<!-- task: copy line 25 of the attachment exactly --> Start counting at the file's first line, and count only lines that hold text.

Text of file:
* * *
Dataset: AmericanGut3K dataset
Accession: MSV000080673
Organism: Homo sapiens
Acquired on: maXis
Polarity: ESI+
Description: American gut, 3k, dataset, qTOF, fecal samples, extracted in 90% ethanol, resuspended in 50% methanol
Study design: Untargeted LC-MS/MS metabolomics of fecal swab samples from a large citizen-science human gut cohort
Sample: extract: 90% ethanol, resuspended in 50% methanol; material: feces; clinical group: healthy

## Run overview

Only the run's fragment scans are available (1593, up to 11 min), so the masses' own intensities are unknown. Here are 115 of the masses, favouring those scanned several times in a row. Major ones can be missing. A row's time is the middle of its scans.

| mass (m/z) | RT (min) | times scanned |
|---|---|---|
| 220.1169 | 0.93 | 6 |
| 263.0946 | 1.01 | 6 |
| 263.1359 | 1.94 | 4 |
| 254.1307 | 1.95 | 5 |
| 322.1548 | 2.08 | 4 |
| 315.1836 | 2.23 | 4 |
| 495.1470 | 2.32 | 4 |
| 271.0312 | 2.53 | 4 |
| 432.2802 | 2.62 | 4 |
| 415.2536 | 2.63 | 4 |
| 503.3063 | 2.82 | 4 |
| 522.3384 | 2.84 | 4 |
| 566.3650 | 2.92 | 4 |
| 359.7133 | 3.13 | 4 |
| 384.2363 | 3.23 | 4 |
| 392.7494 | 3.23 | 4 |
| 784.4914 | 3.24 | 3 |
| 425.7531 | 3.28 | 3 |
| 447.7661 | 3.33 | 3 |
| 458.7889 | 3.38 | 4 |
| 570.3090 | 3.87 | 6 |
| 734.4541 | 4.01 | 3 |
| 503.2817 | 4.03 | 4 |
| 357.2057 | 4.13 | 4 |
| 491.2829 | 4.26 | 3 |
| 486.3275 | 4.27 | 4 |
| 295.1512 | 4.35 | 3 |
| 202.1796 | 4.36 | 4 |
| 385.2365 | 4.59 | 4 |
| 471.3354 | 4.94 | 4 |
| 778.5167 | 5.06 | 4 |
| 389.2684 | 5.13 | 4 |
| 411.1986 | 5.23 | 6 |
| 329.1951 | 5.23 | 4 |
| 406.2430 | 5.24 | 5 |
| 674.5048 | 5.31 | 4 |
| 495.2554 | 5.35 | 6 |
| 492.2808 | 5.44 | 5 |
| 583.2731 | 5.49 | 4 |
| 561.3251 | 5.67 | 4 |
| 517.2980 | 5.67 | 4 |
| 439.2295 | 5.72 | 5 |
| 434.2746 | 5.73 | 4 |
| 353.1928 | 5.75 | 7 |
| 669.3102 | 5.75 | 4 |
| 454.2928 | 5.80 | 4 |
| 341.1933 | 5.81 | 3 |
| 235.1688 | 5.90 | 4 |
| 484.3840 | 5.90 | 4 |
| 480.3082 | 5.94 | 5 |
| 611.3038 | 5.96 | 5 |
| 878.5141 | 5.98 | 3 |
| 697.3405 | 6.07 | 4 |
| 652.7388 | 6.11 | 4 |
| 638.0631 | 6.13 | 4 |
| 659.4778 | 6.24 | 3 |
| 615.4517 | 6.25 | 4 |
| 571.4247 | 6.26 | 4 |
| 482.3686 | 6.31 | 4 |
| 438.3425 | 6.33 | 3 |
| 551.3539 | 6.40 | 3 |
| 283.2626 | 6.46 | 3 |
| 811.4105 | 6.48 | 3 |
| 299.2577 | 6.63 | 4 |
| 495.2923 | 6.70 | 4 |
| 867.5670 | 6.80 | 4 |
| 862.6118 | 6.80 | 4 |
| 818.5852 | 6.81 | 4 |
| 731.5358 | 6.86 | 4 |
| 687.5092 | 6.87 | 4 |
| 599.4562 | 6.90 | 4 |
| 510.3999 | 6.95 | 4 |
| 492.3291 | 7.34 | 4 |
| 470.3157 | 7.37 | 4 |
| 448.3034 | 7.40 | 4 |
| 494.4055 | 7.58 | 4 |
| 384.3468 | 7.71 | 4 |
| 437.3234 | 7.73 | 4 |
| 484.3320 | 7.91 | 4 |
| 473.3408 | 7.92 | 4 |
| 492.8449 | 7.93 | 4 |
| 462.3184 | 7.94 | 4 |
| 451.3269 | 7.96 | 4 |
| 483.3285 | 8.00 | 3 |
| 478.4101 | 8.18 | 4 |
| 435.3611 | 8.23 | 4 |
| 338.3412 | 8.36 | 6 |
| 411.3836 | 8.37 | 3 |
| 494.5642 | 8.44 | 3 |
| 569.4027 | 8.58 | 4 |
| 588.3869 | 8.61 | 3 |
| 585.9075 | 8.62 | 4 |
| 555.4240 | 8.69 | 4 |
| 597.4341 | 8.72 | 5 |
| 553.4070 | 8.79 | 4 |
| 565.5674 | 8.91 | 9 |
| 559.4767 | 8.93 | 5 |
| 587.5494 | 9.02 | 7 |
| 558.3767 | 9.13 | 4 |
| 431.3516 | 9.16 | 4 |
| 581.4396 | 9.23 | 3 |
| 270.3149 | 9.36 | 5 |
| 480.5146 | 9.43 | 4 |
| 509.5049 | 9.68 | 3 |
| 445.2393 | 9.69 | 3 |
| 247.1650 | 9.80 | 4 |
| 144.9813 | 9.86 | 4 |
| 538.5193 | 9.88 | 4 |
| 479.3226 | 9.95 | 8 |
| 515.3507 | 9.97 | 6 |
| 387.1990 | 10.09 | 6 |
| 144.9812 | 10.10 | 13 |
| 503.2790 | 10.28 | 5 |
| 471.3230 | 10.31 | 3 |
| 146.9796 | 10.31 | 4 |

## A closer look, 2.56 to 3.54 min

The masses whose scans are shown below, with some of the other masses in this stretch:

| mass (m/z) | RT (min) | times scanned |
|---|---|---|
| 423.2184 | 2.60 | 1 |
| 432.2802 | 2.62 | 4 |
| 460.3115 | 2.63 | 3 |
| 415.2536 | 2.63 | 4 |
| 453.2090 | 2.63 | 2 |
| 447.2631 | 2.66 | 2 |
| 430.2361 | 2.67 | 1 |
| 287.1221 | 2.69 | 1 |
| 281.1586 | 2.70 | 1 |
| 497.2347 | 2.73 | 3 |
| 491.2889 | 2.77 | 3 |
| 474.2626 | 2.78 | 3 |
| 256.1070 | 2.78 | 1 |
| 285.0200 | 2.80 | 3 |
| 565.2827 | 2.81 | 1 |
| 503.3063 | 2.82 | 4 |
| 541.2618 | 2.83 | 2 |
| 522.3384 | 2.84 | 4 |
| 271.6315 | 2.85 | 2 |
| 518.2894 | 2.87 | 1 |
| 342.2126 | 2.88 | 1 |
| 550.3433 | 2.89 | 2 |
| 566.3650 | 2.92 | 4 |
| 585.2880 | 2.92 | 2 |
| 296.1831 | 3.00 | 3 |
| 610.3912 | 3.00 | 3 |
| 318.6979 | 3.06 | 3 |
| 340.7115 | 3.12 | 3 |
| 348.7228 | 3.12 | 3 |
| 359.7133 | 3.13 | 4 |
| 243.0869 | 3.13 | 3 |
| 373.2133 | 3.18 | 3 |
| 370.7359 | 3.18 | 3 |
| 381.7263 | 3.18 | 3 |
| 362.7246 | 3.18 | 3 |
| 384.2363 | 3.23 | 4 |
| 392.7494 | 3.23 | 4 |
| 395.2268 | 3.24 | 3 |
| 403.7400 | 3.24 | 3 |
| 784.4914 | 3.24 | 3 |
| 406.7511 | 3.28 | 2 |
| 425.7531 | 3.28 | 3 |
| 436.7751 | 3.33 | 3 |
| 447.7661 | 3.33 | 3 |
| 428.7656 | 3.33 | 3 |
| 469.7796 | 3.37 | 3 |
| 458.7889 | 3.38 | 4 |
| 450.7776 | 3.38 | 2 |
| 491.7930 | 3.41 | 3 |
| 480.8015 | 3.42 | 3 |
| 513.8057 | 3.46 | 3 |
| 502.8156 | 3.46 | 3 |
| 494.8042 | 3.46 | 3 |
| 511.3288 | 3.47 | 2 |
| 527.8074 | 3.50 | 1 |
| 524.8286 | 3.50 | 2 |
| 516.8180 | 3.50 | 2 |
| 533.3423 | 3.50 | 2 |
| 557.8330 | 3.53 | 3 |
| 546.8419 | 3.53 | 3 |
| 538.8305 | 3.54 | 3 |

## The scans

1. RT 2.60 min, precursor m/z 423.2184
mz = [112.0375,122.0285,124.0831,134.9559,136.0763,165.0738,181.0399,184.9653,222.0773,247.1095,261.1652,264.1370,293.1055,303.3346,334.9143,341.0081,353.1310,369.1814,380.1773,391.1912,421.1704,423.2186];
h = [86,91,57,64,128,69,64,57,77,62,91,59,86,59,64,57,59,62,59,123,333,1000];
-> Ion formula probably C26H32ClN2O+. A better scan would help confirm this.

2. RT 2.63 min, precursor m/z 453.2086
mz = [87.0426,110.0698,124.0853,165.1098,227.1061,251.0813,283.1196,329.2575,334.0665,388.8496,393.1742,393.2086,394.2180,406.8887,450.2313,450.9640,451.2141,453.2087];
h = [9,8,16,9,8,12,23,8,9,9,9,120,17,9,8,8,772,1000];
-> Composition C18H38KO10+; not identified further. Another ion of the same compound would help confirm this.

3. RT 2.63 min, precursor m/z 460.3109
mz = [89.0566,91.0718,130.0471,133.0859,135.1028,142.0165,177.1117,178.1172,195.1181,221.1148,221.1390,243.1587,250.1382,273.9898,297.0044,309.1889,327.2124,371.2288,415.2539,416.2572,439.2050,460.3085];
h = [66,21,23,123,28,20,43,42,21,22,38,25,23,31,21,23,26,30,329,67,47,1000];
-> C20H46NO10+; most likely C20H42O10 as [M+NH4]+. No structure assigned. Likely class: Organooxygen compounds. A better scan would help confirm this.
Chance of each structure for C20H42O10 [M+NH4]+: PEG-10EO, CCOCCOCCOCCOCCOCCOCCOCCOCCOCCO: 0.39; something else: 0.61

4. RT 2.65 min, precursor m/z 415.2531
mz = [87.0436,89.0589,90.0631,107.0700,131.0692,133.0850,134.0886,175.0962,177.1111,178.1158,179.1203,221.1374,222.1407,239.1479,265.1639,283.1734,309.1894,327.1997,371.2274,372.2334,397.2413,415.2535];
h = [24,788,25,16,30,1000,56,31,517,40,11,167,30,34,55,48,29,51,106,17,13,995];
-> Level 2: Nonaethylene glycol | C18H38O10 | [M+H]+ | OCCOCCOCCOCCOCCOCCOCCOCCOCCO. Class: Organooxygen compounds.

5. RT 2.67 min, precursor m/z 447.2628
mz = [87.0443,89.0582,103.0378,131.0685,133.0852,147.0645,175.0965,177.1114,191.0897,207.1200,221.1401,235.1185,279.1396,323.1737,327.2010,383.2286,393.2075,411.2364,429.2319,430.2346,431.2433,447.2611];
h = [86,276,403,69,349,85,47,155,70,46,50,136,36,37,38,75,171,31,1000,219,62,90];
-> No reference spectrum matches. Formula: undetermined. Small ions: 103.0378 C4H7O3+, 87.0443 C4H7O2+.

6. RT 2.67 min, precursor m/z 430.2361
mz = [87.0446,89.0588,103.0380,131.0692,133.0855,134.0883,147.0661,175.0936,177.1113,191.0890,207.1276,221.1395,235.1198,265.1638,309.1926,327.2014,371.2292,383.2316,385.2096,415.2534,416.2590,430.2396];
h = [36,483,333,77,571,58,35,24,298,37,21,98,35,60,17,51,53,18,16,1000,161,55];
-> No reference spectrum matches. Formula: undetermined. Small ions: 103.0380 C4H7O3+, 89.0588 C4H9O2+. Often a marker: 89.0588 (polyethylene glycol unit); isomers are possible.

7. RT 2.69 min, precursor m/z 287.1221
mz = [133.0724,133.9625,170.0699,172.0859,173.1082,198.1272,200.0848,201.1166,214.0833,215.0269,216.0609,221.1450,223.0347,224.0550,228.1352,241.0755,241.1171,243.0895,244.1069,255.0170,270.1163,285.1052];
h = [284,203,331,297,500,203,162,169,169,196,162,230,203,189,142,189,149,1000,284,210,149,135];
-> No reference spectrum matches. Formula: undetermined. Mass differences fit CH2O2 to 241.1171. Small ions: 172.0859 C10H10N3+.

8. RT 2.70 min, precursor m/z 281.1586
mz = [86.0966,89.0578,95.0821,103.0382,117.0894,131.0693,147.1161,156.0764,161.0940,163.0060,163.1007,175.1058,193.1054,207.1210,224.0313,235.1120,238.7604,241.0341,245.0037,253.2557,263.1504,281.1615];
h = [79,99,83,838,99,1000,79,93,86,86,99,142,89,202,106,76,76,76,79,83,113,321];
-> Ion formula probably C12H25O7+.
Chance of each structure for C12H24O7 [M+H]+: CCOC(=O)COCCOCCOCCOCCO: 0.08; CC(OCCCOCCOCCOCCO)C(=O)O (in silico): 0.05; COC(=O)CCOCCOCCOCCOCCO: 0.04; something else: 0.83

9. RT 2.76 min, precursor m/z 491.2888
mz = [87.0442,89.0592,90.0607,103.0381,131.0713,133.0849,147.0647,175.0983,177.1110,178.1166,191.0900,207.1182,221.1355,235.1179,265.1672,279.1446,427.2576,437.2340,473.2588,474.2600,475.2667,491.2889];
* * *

| 566.3650 | 2.92 | 4 |